New tooth repair method found
A new method of stimulating the renewal of living stem cells in tooth pulp using an Alzheimer’s drug has been discovered by a team of researchers at King’s College London, potentially reducing the need for cements or fillings.
Following trauma or an infection, the inner, soft pulp of a tooth can become exposed and infected. In order to protect itself from infection, the tooth naturally produces a thin band of dentine and this seals the tooth pulp, but it is insufficient to effectively repair large cavities. Currently dentists use man-made cements or fillings, such as calcium and silicon-based products, to treat these larger cavities and fill holes in teeth. This cement remains in the tooth and fails to disintegrate, meaning that the normal mineral level of the tooth is never completely restored.
However, in a paper published in Scientific Reports, scientists from the Dental Institute at King’s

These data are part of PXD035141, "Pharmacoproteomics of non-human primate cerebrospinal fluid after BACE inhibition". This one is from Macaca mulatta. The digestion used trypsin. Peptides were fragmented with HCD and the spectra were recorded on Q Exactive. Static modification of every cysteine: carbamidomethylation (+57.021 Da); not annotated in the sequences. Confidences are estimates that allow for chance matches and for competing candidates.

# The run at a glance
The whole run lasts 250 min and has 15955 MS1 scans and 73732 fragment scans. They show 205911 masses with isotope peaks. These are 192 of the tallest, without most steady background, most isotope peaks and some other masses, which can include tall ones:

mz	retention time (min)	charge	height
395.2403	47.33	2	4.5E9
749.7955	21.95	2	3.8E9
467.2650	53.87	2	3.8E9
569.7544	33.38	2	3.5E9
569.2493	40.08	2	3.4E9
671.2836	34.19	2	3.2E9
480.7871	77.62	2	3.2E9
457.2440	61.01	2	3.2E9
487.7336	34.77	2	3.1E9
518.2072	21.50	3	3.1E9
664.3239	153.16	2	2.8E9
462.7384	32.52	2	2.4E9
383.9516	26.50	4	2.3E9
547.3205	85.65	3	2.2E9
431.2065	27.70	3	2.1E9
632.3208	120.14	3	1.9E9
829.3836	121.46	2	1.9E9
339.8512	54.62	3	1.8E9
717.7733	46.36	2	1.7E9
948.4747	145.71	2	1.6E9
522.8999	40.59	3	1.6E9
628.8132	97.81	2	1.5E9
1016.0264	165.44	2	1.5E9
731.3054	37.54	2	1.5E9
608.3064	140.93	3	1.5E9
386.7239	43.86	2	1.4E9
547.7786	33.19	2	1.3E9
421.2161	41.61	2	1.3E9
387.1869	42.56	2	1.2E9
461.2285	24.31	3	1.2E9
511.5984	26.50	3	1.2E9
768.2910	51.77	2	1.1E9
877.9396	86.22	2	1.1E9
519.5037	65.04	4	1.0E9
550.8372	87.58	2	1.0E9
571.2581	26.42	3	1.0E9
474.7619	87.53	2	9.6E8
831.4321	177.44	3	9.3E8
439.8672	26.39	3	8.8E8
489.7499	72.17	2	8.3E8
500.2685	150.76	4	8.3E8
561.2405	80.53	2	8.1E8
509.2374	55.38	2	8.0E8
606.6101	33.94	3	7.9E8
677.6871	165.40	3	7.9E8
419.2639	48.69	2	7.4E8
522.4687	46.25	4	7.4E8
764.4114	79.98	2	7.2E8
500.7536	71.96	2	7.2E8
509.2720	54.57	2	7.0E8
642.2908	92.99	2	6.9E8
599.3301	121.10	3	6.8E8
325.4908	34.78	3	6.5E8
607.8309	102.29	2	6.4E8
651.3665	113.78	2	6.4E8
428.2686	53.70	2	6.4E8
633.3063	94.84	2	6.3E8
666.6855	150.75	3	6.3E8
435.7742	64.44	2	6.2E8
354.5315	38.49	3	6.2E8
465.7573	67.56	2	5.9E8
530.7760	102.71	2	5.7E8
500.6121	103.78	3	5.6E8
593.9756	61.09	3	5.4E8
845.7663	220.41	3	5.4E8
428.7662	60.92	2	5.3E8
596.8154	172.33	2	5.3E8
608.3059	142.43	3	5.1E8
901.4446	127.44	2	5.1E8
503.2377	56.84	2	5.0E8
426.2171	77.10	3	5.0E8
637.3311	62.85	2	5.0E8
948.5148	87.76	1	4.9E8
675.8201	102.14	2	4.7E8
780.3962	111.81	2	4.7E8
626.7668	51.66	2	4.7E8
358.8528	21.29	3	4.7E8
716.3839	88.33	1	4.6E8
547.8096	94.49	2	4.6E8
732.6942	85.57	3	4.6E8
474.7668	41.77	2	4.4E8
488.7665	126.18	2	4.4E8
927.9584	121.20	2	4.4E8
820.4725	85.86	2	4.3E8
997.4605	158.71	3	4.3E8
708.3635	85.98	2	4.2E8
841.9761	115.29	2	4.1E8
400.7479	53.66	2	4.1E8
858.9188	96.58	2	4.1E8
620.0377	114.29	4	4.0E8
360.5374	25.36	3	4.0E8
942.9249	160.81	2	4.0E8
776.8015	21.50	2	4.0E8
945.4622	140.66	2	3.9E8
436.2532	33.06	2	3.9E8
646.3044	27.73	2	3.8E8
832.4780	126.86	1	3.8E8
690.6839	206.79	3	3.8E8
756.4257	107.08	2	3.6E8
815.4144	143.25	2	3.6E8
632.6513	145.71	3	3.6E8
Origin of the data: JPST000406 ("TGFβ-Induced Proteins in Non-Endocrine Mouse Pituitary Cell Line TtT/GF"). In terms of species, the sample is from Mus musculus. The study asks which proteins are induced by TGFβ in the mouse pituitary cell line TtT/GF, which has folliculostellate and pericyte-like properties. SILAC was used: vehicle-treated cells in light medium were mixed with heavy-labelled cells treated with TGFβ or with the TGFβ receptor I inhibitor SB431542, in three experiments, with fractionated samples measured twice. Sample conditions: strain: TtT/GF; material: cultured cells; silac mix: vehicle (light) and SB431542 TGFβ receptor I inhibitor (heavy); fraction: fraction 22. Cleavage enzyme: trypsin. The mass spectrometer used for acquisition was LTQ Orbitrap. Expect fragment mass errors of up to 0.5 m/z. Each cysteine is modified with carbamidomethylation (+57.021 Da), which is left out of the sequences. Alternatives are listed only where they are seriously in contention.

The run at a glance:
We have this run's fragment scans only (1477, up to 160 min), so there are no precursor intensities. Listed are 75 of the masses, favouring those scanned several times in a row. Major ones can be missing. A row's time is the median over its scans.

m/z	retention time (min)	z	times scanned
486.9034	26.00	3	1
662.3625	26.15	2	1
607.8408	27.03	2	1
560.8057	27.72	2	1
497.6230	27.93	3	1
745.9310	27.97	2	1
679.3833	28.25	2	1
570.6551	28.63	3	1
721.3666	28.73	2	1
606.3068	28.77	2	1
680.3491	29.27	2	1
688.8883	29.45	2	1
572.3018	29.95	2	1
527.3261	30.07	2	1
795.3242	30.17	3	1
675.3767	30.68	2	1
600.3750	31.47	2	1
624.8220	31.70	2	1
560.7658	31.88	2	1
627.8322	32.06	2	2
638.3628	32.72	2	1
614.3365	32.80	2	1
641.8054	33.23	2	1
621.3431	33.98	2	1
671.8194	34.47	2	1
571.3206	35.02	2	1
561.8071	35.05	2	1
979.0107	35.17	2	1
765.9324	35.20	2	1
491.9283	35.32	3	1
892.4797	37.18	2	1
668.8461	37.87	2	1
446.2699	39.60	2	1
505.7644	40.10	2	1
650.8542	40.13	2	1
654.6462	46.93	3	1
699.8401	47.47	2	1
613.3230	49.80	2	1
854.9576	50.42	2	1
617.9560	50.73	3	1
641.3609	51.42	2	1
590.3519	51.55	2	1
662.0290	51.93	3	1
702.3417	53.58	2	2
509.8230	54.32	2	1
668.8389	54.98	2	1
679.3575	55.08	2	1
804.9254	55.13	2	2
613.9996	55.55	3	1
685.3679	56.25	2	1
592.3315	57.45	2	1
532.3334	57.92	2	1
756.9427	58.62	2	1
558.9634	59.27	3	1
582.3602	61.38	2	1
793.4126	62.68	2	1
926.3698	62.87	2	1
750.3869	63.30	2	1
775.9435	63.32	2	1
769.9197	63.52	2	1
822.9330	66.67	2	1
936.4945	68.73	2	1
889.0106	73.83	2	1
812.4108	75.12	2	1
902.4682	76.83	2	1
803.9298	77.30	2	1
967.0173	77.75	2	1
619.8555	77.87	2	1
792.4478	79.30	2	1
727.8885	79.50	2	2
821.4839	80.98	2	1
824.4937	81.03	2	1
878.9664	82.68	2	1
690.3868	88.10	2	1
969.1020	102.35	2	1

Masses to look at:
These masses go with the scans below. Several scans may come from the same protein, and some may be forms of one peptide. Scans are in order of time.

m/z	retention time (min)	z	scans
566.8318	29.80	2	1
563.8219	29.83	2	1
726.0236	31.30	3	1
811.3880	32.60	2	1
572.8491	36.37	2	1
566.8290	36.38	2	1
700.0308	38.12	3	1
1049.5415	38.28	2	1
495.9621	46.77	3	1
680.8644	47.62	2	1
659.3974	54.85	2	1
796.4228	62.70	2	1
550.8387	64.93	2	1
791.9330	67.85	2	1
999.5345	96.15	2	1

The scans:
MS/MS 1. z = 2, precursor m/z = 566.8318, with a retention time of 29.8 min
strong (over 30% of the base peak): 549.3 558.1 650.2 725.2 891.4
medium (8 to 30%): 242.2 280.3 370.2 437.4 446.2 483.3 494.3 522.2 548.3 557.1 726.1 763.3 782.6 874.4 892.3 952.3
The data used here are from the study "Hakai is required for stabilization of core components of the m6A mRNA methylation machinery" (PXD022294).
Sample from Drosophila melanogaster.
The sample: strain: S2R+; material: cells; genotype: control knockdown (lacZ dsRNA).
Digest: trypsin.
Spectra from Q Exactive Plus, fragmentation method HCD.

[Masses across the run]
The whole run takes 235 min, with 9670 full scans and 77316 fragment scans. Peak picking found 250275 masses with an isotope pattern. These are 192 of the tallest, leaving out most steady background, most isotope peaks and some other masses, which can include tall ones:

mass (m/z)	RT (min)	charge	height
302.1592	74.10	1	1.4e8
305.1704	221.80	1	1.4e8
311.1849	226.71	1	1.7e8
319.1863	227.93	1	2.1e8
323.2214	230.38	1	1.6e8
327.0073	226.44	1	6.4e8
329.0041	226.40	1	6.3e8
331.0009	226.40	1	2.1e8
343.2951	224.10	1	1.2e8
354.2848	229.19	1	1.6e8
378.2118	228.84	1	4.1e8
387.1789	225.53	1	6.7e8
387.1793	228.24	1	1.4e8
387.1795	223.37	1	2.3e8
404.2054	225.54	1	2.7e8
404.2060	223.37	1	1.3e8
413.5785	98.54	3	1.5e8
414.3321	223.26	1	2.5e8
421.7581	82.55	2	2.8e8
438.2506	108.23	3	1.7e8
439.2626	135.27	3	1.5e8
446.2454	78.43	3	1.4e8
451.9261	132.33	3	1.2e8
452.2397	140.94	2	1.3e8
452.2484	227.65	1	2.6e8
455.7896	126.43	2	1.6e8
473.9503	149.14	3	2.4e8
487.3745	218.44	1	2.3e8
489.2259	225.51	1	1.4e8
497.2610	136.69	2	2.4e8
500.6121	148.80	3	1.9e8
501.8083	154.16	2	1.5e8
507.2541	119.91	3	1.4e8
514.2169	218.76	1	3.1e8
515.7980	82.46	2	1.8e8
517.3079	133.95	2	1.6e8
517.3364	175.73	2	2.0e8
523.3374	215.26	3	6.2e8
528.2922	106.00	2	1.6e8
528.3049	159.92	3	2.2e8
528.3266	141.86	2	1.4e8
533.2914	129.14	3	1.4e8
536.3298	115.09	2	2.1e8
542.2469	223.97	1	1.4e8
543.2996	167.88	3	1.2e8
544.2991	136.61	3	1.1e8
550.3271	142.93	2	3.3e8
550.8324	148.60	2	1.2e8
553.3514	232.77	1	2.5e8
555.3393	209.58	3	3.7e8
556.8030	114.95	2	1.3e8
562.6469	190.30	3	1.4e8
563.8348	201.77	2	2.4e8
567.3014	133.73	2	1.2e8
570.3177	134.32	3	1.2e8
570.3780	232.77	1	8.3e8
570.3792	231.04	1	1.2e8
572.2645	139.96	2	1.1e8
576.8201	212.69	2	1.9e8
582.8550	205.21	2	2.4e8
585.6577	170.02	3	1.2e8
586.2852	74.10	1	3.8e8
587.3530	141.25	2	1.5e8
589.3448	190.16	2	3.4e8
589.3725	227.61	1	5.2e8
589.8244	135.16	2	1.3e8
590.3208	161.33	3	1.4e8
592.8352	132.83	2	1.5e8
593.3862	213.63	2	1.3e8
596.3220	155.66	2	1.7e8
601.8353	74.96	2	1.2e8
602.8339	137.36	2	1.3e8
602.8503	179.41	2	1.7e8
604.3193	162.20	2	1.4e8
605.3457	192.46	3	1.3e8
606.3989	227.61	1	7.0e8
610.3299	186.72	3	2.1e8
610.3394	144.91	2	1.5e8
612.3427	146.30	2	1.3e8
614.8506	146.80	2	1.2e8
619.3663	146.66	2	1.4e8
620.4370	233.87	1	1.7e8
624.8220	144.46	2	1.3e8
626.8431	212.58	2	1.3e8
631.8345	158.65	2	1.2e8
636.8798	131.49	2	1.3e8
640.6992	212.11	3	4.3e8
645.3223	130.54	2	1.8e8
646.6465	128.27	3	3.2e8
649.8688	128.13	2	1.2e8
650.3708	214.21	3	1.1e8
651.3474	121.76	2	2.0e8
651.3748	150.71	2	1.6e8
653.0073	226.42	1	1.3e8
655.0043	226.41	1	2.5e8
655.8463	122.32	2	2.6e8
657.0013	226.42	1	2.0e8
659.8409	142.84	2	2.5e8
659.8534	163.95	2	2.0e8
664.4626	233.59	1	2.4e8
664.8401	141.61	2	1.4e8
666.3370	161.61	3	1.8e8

College London have proven a way to stimulate the stem cells contained in the pulp of the tooth and generate new dentine – the mineralised material that protects the tooth - in large cavities, which could potentially reduce the need for fillings or cements.
Image of repaired tooth.
One of the small molecules used by the team to stimulate the renewal of the stem cells included Tideglusib, which has previously been used in clinical trials to treat neurological disorders including Alzheimer’s disease. This presents a real opportunity to fast-track the treatment into practice.
Lead author of the study, Professor Paul Sharpe from King’s College London, said:
The simplicity of our approach makes it ideal as a clinical dental product for the natural treatment of large cavities, by providing both pulp protection and restoring dentine.
In addition, using a drug that has already been tested in clinical trials for Alzheimer’s disease provides a real opportunity to get this dental treatment quickly into clinics.
Read more on the King’s College London website.